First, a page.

Born OTD in 1854, Irish poet and playwright, Oscar Fingal O’Flahertie Wills Wilde. In Praise of Disobedience draws on works from a single miraculous year in which Wilde published the larger part of his greatest works in prose the year he came into maturity as an artist. Before the end of 1891, he had written the first of his phenomenally successful plays & met the young man who would win his heart, beginning the love affair that would lead to imprisonment & public infamy. In a witty introduction, playwright, novelist & Wilde scholar Neil Bartlett explains what made this point in the writer’s life central to his genius and why Wilde remains a provocative and radical figure to this day.

Included here are the entirety of Wilde’s foray into political philosophy, The Soul of Man Under Socialism; the complete essay … More

Born OTD in 1955, Irish novelist, short story writer, essayist, playwright, journalist, critic and poet, Colm Tóibín. In Mad, Bad, Dangerous to Know Colm Toibin turns his incisive gaze to three of Ireland’s greatest writers, Oscar Wilde, W.B. Yeats and James Joyce, and their earliest influences: their fathers. From Wilde’s doctor father, a brilliant statistician and amateur archaeologist, who was taken to court by an obsessed lover in a strange premonition of what would happen to his son; to Yeats’ father, an impoverished artist and brilliant letter-writer who could never finish apainting; to John Stanislus Joyce, a singer, drinker and story-teller, a man unwilling to provide for his large family, whom his son James memorialised in his work.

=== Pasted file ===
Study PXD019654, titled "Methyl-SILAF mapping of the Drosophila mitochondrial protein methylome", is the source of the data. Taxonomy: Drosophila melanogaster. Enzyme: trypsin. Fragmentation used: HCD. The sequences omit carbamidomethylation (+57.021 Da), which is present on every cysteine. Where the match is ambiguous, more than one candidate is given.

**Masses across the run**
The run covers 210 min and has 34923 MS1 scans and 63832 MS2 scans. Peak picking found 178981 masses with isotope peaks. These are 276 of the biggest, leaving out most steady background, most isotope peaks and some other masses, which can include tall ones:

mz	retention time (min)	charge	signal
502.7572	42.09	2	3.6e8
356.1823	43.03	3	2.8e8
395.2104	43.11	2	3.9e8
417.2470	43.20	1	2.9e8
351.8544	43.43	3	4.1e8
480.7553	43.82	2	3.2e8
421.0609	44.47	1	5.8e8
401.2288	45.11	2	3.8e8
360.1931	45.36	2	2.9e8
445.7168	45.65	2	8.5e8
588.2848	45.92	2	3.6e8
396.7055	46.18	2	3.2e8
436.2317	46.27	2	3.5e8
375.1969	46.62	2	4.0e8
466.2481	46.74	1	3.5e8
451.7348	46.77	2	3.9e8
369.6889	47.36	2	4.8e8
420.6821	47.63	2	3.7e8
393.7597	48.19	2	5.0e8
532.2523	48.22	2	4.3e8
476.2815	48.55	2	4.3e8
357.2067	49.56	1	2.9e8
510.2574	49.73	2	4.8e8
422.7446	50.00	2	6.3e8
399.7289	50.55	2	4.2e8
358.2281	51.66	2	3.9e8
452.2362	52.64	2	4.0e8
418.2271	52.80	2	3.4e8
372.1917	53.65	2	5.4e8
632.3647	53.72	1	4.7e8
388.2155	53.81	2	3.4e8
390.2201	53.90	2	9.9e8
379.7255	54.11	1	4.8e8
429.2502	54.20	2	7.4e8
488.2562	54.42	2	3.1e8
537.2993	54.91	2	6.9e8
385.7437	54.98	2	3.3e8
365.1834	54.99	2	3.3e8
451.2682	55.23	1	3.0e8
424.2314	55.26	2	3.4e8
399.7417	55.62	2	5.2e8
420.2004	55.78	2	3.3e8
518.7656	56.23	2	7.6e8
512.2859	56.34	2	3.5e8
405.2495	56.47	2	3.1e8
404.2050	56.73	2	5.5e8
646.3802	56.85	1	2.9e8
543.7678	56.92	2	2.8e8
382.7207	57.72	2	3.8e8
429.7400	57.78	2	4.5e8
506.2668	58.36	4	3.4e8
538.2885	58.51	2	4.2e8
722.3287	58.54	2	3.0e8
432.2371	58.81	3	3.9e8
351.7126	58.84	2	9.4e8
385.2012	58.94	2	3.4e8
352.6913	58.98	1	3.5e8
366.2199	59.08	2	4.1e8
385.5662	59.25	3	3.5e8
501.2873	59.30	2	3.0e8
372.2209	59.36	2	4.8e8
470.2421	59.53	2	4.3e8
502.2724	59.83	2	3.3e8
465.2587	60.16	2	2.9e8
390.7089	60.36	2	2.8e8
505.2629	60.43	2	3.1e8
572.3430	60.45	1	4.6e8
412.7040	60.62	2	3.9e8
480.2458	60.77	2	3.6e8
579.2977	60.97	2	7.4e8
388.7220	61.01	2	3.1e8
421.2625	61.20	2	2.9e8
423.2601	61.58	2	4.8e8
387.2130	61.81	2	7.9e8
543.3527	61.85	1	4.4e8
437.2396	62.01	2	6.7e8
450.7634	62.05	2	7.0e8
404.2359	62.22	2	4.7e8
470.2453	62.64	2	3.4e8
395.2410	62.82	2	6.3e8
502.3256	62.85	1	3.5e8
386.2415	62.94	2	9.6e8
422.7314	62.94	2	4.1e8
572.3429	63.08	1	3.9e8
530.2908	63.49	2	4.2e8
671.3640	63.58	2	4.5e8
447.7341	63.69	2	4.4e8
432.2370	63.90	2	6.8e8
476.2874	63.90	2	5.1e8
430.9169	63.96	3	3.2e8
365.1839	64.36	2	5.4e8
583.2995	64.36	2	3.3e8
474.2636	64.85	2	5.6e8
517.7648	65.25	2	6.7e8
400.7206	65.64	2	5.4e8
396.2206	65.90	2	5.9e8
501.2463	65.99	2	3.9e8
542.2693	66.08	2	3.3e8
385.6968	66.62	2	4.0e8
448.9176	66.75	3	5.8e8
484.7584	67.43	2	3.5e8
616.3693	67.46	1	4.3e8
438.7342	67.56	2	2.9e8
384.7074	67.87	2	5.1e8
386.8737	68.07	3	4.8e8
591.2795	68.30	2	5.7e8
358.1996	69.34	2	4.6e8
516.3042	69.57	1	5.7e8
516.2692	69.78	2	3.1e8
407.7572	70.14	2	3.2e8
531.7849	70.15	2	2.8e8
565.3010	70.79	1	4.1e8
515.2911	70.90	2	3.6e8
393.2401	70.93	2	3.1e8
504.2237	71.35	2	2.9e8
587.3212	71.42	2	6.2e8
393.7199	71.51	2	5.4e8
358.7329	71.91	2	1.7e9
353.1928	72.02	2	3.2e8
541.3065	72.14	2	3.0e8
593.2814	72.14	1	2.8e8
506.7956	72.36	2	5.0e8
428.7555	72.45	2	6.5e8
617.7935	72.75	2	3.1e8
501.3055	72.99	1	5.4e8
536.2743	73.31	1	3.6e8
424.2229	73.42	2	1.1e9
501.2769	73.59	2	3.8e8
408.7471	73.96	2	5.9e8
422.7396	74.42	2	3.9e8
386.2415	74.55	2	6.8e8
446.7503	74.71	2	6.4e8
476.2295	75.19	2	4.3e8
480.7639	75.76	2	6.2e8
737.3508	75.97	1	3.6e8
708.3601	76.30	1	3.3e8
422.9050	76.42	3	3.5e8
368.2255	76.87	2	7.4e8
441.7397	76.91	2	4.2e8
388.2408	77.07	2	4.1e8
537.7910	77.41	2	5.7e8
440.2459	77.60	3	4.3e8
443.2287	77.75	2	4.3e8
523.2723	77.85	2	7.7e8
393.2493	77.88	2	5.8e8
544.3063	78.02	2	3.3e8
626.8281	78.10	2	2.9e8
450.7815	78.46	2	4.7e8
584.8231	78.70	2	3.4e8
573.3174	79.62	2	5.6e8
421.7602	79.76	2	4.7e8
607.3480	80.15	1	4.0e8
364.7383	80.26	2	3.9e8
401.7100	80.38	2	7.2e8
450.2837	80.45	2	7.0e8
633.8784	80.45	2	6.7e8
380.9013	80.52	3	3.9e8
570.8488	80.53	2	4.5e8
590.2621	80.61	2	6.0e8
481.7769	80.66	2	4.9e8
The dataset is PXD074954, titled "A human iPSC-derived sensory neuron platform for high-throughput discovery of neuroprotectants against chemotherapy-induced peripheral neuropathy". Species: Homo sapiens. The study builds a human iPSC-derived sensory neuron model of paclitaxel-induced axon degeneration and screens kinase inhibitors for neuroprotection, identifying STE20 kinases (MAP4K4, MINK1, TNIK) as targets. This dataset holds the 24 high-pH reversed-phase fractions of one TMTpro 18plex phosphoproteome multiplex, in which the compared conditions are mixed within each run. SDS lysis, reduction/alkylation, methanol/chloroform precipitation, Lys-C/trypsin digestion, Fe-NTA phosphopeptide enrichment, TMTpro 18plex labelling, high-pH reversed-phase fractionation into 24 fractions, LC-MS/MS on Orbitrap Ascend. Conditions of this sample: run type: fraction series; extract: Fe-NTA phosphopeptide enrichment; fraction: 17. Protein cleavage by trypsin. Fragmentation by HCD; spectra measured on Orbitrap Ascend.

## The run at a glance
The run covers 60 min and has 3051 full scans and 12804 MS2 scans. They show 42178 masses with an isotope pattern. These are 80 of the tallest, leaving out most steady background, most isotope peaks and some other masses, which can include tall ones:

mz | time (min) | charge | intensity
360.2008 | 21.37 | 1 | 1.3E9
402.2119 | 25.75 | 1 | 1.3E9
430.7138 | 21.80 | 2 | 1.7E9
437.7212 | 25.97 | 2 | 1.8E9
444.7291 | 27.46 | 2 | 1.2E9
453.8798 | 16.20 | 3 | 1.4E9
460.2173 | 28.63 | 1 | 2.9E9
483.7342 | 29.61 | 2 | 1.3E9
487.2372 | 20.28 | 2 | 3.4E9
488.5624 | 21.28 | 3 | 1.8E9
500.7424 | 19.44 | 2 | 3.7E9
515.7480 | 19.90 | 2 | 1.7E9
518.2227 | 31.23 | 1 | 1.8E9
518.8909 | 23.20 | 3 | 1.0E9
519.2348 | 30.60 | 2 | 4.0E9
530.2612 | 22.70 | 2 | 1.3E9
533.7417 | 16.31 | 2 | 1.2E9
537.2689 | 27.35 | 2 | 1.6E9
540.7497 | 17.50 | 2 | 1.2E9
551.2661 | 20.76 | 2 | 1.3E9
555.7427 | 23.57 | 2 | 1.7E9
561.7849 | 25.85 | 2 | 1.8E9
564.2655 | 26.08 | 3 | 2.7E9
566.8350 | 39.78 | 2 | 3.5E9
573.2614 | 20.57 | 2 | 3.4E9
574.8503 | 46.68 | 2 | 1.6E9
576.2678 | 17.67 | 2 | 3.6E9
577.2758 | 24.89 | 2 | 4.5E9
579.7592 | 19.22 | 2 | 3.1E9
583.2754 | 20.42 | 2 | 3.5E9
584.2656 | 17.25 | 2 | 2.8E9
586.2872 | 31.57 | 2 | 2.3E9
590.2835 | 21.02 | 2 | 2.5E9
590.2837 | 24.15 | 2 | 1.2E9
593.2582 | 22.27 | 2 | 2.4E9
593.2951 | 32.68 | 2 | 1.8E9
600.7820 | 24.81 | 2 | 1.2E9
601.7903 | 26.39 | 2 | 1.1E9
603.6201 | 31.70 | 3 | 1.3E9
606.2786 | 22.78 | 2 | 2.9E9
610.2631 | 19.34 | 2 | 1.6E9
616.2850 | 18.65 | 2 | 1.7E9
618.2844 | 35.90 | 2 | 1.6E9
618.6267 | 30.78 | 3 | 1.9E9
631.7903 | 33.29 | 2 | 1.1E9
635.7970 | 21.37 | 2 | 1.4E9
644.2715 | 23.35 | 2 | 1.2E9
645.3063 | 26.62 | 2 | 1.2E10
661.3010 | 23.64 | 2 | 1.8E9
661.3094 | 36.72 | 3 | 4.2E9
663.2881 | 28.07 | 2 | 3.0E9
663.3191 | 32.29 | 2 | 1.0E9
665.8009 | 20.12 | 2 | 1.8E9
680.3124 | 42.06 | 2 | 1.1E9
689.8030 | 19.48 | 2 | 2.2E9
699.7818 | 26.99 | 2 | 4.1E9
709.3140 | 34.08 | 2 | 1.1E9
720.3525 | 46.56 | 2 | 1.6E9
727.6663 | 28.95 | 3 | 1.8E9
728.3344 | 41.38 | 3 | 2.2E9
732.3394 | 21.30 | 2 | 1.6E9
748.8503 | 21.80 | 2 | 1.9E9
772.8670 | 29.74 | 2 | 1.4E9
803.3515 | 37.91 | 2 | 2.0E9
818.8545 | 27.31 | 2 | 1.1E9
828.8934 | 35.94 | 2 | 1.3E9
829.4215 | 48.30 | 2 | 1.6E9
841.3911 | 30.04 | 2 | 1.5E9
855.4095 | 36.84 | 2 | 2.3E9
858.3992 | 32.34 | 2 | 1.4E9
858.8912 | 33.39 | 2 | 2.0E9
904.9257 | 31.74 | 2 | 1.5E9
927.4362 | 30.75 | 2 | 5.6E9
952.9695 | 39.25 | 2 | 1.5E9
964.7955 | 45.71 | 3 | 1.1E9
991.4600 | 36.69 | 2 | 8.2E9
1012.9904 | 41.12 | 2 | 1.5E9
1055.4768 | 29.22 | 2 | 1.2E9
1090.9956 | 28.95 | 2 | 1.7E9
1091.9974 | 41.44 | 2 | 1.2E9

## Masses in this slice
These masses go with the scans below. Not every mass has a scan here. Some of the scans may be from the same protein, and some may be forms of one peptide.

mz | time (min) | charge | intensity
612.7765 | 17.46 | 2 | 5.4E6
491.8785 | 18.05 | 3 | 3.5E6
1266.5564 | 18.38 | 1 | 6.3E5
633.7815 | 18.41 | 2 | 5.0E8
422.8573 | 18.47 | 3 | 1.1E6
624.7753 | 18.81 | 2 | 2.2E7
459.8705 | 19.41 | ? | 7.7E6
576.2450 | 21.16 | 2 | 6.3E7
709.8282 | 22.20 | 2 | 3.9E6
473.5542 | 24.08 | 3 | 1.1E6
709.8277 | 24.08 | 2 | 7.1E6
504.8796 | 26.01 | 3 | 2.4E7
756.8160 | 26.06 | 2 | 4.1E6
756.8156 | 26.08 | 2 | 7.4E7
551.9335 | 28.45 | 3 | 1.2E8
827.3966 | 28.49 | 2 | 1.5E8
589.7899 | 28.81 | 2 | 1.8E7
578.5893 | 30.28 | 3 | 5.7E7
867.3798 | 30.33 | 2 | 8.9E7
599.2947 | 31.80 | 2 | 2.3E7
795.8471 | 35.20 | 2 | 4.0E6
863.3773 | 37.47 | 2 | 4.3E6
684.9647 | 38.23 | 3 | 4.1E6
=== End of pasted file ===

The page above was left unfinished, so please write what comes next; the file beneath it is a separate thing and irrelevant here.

Colm Toibin illuminates not only the complex relationships between three of the greatest writers in the English language and their … More

On this day, 25 May 1895, libertarian socialist author Oscar Wilde was imprisoned for two years’ hard labour for “indecency”. This graphic biography of Oscar Wilde focuses on perhaps the most important phase of the Irish writer’s life: his two years behind the iron bars and stone walls of the brutal Victorian prison system. Merlin Holland, Oscar Wilde’s grandson, has praised the “quality as well as the sensitivity” of The Season of Sorrow.

With two plays running in London’s West End and at the height of his success, Wilde was convicted of gross … More